BOOKS and CDs
LETTERS TO EDITOR
by Les Gutman
The history of the relationship between Native Americans and those European settlers who arrived in the second half of the last millenium and branded themselves Americans can be recorded in various ways, but most often it is a story about real estate. Who owns the land? What is its proper use? Timothy Scott Harris' Last Stand is a post-modern look at this controversy, in which Native Americans have become more interested in taking over banks with the proceeds of their casinos, leaving the turf battles to the white folk. The combatants have broken into two camps: those who want to conserve what they have come to define as The American Dream, exploiting the land in the process, and those who see that dream as a nightmare and want to conserve the land. In this on-target satire, the latter group has adopted the trappings of the American Indian.
Mr. Harris has layered and informed our ambitions. An essentially typical suburban couple, too cutely bearing the names Fred and Ginger (GW Reed and Gerrianne Raphael), are frustrated in their quest. He wanted to be a doctor, but ended up owning a medical supply business that's now gone under (a victim of corporate consolidation and integration). She wanted a happy, wholesome family life, but finds herself with a defeated husband who squandered their safety net; a son, Robbie (Christopher Paul Burke), a self-styled idiot savant who eschewed college for his own bizarre experimentations in the garage; and an adopted, emotionally-damaged daughter, Sophie (Dee Dee Friedman), dropped into their household when her brother disappeared many years ago. (Ginger is also heavily burdened by the loss of her own daughter, who was born with severe birth defects.) Oh yes, and it seems all the neighboring houses are now being burned down.
Into this miasma comes Curt (Bill Tatum), a low-achieving military man -- his home just burned down, his daughter, Sue (Shoshana Ami), kipnapped by Indians (or so he thinks) -- who has anointed himself General in what seems to be an army of one, intent on preserving the "real" America against the Nativist threat, by force. He's also recruiter-in-chief, and has his sights on everyone in the house, and especially Robbie. In short order, Fred will be kipnapped, Sue will arrive at the door as a new convert to the Native movement, followed soon thereafter by the tribe's chief (also a white man), who brings with him a rather impressive headdress and a whopper of a surprise to bring down the first act curtain.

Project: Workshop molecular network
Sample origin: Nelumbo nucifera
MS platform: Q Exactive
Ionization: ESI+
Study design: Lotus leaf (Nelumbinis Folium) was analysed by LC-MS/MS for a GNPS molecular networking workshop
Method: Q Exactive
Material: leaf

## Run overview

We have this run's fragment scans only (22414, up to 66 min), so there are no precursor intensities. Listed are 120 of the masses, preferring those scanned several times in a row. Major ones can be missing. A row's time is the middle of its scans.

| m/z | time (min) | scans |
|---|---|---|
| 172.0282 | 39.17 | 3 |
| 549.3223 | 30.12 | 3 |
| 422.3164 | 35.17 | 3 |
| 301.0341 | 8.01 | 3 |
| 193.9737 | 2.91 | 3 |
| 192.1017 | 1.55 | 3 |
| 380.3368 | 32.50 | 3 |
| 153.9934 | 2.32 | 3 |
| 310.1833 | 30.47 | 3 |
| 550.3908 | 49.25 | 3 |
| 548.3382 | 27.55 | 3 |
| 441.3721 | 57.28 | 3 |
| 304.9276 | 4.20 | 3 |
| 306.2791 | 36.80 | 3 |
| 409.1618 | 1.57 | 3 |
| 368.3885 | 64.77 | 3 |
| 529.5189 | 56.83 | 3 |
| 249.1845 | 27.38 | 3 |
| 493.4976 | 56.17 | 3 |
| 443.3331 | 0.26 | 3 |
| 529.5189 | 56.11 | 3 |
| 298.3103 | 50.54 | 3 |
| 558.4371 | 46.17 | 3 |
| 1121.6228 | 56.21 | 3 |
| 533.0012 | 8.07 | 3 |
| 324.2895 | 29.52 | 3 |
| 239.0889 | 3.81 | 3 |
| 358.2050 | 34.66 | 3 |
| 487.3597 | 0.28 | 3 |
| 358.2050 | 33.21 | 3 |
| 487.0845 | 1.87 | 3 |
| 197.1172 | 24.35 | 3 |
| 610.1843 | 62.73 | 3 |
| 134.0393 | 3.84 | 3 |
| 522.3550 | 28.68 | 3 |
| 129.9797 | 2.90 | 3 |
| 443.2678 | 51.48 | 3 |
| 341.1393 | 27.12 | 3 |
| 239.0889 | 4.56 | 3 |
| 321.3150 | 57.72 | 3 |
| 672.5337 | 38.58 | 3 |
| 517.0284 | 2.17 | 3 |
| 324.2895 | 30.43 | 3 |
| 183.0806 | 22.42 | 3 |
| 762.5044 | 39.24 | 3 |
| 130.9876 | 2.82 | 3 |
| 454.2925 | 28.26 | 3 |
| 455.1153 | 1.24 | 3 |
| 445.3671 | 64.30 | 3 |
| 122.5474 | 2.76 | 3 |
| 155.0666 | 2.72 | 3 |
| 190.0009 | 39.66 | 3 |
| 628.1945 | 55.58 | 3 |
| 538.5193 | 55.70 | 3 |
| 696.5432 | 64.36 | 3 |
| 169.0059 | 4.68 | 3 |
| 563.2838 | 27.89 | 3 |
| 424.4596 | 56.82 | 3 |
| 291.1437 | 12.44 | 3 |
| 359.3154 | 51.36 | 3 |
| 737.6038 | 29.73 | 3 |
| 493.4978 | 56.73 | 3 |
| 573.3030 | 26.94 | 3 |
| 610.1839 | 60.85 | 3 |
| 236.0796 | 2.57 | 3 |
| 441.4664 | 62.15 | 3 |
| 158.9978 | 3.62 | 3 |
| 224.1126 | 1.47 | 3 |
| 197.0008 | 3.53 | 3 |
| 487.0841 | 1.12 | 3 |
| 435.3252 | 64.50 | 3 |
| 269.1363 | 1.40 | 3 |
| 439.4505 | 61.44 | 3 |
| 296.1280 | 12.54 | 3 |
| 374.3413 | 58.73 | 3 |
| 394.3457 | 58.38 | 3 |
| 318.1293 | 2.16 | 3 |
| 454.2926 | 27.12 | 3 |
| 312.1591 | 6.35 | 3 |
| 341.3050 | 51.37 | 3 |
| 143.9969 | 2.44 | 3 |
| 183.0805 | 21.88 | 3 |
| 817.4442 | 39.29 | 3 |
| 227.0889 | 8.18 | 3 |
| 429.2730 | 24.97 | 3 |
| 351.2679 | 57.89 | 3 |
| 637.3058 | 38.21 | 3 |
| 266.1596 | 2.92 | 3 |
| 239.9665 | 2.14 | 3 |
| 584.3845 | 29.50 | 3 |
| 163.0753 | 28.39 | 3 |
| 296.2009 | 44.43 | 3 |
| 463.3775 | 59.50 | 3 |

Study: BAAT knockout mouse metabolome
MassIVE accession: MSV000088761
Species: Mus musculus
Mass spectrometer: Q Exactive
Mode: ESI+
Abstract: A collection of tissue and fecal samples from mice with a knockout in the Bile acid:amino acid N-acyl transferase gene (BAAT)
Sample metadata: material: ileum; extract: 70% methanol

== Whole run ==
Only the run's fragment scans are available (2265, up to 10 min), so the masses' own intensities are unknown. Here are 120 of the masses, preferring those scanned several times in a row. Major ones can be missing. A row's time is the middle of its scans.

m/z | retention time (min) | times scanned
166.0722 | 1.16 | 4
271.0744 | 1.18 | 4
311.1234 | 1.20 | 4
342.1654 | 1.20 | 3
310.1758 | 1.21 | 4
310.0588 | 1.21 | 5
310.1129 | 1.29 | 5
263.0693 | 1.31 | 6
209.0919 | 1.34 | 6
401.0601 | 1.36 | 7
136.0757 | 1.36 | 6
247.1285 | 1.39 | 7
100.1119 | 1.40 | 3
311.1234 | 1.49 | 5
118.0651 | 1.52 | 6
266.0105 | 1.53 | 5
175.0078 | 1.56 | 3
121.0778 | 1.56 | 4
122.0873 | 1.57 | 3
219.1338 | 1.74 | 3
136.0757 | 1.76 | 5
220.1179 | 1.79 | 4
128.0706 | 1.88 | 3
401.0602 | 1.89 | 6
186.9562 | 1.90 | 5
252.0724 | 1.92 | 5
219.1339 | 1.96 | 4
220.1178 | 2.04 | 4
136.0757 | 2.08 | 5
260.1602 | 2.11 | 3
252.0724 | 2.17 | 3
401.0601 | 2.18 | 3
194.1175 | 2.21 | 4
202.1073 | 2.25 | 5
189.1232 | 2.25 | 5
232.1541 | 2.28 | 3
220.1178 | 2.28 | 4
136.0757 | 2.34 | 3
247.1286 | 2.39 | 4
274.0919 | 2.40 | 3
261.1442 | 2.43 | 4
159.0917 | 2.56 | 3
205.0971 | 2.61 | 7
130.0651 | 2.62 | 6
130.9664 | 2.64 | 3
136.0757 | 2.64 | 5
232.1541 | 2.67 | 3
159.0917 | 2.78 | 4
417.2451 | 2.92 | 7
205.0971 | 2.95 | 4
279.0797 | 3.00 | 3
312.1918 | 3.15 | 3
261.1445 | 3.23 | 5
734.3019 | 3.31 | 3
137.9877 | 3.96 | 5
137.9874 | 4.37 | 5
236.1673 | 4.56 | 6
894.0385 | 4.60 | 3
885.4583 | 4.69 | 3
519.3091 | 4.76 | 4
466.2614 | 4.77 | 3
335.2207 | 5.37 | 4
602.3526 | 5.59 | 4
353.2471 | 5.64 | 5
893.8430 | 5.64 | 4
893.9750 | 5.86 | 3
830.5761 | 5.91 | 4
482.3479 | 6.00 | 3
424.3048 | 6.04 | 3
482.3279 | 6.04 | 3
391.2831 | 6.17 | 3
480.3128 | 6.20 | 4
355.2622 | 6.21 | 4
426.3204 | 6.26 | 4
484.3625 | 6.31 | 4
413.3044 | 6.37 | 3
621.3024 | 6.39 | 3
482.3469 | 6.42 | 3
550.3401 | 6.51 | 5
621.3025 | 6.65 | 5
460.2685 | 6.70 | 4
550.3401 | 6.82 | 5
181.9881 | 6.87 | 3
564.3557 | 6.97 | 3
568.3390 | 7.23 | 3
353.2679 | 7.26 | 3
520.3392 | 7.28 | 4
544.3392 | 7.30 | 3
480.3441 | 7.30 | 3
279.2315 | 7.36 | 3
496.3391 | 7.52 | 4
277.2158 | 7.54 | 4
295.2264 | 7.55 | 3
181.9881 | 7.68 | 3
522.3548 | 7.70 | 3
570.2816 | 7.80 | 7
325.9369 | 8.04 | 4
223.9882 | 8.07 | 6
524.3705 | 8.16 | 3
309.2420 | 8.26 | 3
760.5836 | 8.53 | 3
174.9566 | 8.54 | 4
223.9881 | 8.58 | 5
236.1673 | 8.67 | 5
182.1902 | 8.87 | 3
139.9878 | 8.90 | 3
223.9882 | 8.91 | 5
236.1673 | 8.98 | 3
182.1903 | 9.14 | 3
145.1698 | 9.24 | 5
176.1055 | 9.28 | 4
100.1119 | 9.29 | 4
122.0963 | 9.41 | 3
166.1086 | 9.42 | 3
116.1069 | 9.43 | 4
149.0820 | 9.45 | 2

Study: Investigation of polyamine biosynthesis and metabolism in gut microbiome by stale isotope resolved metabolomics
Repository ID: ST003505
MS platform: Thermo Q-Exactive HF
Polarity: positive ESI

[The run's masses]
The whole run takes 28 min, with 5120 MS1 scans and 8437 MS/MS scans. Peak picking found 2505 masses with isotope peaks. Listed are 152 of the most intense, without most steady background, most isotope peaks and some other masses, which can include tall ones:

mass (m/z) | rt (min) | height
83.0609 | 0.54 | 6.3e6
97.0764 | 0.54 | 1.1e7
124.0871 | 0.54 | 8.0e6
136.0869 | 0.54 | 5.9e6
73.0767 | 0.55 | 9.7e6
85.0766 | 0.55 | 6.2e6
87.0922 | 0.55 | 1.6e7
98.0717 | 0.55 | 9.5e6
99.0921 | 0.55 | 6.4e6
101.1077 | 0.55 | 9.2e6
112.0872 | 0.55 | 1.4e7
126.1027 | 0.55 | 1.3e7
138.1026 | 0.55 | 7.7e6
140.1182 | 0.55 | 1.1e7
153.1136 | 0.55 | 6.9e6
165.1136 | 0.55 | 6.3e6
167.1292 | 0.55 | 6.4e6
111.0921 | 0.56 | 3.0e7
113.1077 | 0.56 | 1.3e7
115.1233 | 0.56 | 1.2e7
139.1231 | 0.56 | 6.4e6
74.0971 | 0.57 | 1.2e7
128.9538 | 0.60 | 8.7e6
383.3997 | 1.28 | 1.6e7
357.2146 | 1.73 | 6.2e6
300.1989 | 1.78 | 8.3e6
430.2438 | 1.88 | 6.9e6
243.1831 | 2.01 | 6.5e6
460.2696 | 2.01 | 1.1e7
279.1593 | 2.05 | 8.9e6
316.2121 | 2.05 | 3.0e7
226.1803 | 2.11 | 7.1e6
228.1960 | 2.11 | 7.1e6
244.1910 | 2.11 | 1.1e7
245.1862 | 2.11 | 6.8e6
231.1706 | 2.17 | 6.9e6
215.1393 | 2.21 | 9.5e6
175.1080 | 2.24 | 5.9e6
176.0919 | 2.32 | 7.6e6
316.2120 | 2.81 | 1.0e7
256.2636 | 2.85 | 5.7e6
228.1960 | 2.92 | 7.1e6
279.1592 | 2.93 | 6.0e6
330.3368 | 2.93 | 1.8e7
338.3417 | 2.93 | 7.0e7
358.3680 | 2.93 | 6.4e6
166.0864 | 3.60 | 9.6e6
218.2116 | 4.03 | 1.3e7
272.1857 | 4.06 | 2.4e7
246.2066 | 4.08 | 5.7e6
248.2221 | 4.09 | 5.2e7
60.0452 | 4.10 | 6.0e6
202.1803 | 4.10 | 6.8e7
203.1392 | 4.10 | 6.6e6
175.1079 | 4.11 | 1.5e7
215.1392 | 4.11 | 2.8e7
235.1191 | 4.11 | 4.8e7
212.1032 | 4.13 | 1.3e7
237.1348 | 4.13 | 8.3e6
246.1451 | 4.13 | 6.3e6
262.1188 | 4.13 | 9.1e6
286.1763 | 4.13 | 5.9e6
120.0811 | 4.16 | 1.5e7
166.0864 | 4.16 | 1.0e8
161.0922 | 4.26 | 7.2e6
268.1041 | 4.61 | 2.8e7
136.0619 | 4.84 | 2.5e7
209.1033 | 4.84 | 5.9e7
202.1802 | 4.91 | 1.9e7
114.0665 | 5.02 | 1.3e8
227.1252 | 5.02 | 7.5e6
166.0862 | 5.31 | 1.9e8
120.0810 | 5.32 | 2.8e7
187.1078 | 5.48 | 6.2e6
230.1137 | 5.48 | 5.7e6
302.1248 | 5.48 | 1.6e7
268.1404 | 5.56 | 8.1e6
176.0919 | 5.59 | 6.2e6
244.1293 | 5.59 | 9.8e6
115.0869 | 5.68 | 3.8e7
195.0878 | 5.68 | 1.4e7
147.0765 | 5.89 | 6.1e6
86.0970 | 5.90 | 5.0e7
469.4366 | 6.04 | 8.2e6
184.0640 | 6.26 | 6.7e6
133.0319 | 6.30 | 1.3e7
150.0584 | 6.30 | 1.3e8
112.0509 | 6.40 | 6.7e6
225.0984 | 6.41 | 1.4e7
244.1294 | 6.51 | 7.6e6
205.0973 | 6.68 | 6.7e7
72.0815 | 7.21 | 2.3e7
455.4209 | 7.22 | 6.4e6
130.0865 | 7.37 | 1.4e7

The first act is effective as Mr. Harris (who directs his own script) builds toward a crescendo. His writing is entertaining, especially when Robbie demonstrates his heightened analytic capabilities, applying the laws of mathematics, first to the Gregorian calendar and later to commonly misused American diction. It's also well-focused, keeping sight of its themes, some subtle, others explicit. The performances may have a one note, two-dimensional feel, but it's in aid of the story: everyone in this world has become a cardboard cutout in a world that seems to be taking on a latter-day Skin of Our Teeth feel.
The second act should grab the competing trajectories and bring them into high relief. Unfortunately, it falters. Harris tries to do too much, choosing to expand on the specific at the expense of the universal, and then letting resolutions float away rather than being nailed down persuasively. Much of the difficulty arises from the attention given to problems relating to Sophie, which could be eliminated entirely without doing violence to the play's subject. It also doesn't help that they are not keenly developed in the script or in Ms. Friedman's performance. The direction also lets us down: the high-flying pacing of the first act remaining unaltered in tempo or amplitude. Much of value is lost in the process.
Some of the performances withstand the elevated pitch better than others. A sense of flux is recognizable in Mr. Reed's Fred, who leaves early in the first act as a frustrated father and returns in the second act with a lifetime of wounds seemingly healed, albeit in a most peculiar way. Mr. Burke's Robbie and Mr. Tatum's Curt are very believable in the frenzy of the first act, but never quite reach the level of persuasiveness demanded as their sensibilities shift in the second. The mellow counterpoint achieved by Mr. Knee is a welcome contribution, as is the more strident posture of Ms. Ami's Sue (who spends much of the play tied to a chair). The other two women don't fare as well. Ms. Friedman leaves much on the table in developing the believability of Sophie's state (the script doesn't help her much) and Ms. Raphael runs over much of her dialogue, which could have been a good deal funnier as well as significant if given the proper attention. Last Stand addresses a variety of problems that are endemic in our society. With some sharpening of its second act, and some fine-tuning of its performances, it could easily rise to fight another day.
Mendes at the Donmar
At This Theater
Leonard Maltin's 2003 Movie and Video Guide
Ridiculous!The Theatrical Life & Times of Charles Ludlam
Somewhere For Me, a Biography of Richard Rodgers
The New York Times Book of Broadway: On the Aisle for the Unforgettable Plays of the Last Century
6, 500 Comparative Phrases including 800 Shakespearean Metaphors by CurtainUp's editor.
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